(5) assist in developing a process to collect and share information to improve the
investigation and prosecution of gang and drug offenses;
(6) develop and approve an operational budget for the coordinating council;
(7) develop policies that prohibit the improper use of personal characteristics such as
race, color, national origin, gender, or religion to target individuals for law enforcement
action, prosecution, or forfeiture action; and
(8) subject to approval by the commissioner of public safety, adopt narrowly
tailored, objective criteria and identifying characteristics for use in determining whether
individuals are or may be members of gangs involved in criminal activity. The council
shall review and update the criteria and characteristics adopted under this clause every two
years with the objective to ensure effectiveness and relevance to the accurate identification
of subjects actively involved in criminal gang activity. As part of its review process, the
council shall obtain input from members of communities that are impacted by criminal
gang activity. Before adopting any changes under this clause, the council must submit its
recommendations to the commissioner of public safety for approval.
Subd. 4.Duties and authority of commissioner.(a) The commissioner of public
safety shall certify multijurisdictional entities, and their designated fiscal agents, that are
established pursuant to this section to combat gang and drug crime and receive grant
funding under subdivision 9. To certify an entity and its designated fiscal agent, the
commissioner shall require that a multijurisdictional entity:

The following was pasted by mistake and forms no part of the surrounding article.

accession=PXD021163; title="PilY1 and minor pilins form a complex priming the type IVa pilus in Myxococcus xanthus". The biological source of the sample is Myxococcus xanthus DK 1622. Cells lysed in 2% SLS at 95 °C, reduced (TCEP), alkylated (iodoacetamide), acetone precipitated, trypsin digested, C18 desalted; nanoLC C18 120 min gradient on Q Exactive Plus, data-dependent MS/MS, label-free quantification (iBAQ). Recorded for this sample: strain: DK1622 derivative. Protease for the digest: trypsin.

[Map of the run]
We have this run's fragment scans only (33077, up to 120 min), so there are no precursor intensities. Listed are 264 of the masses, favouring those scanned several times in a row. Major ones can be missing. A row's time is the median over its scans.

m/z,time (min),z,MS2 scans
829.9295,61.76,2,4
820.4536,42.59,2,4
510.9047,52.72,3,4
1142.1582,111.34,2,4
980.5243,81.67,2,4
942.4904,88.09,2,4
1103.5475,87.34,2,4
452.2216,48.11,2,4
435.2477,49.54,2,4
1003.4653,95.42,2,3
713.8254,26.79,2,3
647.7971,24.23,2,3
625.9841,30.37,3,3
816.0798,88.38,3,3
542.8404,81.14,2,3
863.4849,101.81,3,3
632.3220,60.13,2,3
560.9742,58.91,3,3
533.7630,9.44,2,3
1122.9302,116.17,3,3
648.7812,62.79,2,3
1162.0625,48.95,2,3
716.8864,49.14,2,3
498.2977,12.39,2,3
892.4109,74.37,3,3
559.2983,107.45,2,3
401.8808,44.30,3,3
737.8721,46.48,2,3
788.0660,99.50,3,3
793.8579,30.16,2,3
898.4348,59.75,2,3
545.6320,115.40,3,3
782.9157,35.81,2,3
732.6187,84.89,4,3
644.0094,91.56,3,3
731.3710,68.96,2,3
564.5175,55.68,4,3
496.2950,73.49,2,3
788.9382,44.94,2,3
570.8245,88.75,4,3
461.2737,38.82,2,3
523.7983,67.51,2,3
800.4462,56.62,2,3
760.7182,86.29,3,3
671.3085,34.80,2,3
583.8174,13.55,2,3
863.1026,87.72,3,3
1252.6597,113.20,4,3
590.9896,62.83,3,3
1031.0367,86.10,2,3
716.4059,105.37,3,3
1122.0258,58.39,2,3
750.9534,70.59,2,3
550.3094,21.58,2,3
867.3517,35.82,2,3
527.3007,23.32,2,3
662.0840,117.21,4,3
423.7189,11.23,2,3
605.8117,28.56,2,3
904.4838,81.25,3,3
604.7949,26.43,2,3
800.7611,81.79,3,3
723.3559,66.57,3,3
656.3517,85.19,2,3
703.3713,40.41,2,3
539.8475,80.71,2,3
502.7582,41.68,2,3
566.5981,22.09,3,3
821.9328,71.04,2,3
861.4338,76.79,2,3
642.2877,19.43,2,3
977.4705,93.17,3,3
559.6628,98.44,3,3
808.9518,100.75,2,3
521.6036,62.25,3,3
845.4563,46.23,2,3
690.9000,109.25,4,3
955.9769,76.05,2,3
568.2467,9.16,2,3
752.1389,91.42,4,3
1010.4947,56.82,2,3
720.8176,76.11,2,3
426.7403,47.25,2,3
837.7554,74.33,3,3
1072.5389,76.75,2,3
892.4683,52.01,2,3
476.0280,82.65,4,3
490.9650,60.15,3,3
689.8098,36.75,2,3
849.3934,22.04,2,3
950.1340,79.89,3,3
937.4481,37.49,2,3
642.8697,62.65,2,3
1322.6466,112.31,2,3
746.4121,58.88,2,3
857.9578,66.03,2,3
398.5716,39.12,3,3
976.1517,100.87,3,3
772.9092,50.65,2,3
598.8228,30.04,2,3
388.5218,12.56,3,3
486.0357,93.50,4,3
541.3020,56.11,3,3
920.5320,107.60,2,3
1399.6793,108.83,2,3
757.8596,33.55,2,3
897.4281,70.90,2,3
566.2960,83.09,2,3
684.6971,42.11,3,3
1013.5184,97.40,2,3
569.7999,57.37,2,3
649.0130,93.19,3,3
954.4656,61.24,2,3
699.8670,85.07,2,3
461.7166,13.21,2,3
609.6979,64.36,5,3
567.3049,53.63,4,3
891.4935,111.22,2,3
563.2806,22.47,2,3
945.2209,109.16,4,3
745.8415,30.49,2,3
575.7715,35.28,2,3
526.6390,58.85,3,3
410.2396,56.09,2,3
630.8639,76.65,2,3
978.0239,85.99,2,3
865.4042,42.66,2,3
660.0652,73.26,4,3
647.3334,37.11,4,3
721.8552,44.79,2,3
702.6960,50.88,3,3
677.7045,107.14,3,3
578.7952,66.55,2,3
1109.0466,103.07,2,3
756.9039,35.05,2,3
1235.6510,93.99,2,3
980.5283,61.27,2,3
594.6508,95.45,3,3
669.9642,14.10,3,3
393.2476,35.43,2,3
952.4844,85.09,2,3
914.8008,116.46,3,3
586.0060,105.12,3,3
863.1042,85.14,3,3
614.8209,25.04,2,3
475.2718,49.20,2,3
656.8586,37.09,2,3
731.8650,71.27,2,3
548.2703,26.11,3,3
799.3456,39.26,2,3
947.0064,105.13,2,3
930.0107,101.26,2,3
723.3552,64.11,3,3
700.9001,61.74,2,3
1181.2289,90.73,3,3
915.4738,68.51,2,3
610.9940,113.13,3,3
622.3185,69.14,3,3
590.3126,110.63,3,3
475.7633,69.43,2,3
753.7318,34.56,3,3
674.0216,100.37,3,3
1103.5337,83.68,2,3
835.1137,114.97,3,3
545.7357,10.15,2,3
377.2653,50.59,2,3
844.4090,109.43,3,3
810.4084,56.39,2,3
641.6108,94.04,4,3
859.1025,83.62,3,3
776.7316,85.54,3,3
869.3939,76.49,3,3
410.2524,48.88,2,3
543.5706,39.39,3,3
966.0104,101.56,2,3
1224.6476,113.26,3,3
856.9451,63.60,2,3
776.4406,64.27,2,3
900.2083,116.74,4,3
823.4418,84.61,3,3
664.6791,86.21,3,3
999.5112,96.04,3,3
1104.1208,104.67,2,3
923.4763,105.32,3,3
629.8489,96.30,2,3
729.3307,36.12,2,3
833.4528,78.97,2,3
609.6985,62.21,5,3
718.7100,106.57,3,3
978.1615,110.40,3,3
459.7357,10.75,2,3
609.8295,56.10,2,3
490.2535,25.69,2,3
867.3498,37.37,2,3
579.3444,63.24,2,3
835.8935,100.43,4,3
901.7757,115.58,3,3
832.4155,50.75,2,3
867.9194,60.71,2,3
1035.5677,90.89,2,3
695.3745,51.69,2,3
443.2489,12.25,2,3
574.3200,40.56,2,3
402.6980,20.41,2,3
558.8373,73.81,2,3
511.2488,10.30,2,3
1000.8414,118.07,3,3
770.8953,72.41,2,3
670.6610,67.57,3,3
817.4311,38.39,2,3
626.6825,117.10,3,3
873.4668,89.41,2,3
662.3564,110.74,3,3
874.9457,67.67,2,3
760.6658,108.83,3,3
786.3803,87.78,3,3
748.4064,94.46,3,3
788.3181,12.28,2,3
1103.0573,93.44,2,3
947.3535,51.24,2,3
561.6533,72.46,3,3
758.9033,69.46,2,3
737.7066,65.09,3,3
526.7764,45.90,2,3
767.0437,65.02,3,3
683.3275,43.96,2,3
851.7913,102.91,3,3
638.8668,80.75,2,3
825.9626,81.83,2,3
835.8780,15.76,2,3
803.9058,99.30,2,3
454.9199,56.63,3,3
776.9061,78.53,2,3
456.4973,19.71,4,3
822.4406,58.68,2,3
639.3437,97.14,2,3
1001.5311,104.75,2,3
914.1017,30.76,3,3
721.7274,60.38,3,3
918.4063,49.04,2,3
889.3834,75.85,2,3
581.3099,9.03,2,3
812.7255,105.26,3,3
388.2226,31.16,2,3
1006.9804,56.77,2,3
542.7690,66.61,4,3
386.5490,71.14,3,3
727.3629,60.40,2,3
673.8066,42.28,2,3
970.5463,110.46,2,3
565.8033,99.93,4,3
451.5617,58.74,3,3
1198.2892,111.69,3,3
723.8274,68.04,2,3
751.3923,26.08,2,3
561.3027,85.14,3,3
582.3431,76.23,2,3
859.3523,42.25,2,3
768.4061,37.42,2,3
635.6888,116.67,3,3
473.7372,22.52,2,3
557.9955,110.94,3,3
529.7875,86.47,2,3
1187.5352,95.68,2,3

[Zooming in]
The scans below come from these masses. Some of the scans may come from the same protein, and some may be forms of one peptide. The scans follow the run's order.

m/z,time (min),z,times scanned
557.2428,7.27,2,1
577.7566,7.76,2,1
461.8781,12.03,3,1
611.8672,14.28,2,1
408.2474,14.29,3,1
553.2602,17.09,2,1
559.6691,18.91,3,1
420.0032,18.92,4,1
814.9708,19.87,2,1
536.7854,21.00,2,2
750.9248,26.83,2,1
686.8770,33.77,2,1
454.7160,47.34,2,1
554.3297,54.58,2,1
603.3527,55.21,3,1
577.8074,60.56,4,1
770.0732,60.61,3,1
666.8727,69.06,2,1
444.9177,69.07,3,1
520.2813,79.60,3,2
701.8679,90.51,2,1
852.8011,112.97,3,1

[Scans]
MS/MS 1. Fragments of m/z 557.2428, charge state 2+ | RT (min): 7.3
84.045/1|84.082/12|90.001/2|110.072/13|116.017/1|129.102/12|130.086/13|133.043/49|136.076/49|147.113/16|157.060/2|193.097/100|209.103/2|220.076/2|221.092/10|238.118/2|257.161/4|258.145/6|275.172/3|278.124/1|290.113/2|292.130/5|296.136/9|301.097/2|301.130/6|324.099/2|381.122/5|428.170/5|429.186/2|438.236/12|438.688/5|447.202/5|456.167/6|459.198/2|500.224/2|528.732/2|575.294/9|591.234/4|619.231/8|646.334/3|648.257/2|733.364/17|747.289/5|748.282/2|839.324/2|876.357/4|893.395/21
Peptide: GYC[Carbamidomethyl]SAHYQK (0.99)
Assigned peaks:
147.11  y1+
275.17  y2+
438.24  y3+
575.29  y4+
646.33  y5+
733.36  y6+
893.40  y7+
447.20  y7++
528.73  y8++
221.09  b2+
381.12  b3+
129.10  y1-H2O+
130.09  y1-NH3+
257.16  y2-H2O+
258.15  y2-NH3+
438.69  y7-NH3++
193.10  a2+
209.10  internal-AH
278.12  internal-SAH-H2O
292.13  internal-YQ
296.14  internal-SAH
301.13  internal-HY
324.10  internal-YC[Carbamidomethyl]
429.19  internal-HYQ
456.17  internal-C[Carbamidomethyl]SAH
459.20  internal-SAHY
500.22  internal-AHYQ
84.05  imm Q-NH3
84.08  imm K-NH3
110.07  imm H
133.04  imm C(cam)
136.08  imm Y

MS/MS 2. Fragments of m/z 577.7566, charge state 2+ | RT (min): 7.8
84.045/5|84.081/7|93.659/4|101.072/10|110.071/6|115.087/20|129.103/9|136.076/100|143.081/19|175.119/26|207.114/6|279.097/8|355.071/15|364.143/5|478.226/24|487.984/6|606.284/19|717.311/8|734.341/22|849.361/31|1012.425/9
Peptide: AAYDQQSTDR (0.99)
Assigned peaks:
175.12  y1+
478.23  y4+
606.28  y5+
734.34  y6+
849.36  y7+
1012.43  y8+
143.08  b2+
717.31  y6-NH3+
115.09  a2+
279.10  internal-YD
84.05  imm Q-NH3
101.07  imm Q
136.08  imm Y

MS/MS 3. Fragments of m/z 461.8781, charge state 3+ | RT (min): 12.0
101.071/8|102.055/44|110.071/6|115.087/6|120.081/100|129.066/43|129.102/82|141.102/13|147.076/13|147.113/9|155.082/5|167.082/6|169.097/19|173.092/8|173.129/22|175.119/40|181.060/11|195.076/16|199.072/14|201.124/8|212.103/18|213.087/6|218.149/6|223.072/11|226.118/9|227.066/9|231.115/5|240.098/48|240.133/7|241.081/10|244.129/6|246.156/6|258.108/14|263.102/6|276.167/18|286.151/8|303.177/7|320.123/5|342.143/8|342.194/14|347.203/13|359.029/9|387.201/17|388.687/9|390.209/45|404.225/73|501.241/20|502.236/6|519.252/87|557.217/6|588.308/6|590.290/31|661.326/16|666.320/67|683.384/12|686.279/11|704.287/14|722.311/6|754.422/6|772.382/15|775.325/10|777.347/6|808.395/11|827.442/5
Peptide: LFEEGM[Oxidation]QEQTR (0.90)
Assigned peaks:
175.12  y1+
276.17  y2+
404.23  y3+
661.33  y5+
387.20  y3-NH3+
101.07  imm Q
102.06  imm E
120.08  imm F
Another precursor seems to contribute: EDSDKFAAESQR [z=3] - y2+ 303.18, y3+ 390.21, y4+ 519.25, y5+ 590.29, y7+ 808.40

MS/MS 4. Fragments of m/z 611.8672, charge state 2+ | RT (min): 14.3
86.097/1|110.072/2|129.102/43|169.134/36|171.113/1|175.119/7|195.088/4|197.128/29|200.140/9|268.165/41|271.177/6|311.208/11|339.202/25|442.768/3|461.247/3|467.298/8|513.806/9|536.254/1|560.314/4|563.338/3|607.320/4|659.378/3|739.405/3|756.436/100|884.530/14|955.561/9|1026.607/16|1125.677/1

(1) be subject to the operational command and supervision of one of the participating
(2) be subject to a biennial operational and financial audit contracted out to an
external organization not associated with the multijurisdictional entity and designed to
ensure that the entity and its designated fiscal agent are in compliance with applicable
legal requirements, proper law enforcement standards and practices, and effective
financial controls;
(3) have adequate staffing and funding to support law enforcement, prosecutorial,
and financial operations, including bookkeeping, evidence handling, and inventory
recording; and
(4) be subject to any other conditions the commissioner deems necessary to carry
out the purposes of this section.
The commissioner may use grant funds authorized under subdivision 9 to pay for
costs incurred in conducting audits under clause (2).
(b) A multijurisdictional entity, and its designated fiscal agent, must be certified
annually by the commissioner and may not operate under this section unless it is certified.
If the commissioner revokes an entity’s or fiscal agent’s certification, the commissioner
may order, for purposes relating to this section, any or all of the following:
(1) dissolution of the entity, its governing boards, or both;
(2) transfer of duties of the entity, its governing boards, or both, to the Department of
Public Safety; and
(3) any other action deemed necessary by the commissioner.
Notwithstanding any action taken by the commissioner, any outstanding obligations or
liabilities of the entity remain with the entity and the parties of the agreement and do
not transfer.
(c) An agreement entered into pursuant to section 471.59 and this section shall
provide that the parties to the agreement are subject to the provisions in this subdivision
and shall provide for the disposition of property and allocation of obligations upon
voluntary or mandated dissolution of the entity or upon termination of the agreement.
(d) Except as provided in section 5, a multijurisdictional entity that is operating on
the effective date of this section pursuant to section 299A.641 shall have until December
31, 2010, to be certified under this section.
Subd. 5.Statewide coordinator.The commissioner of public safety shall appoint a
statewide coordinator. The coordinator serving in the unclassified service shall:
(1) coordinate and monitor all multijurisdictional gang and drug enforcement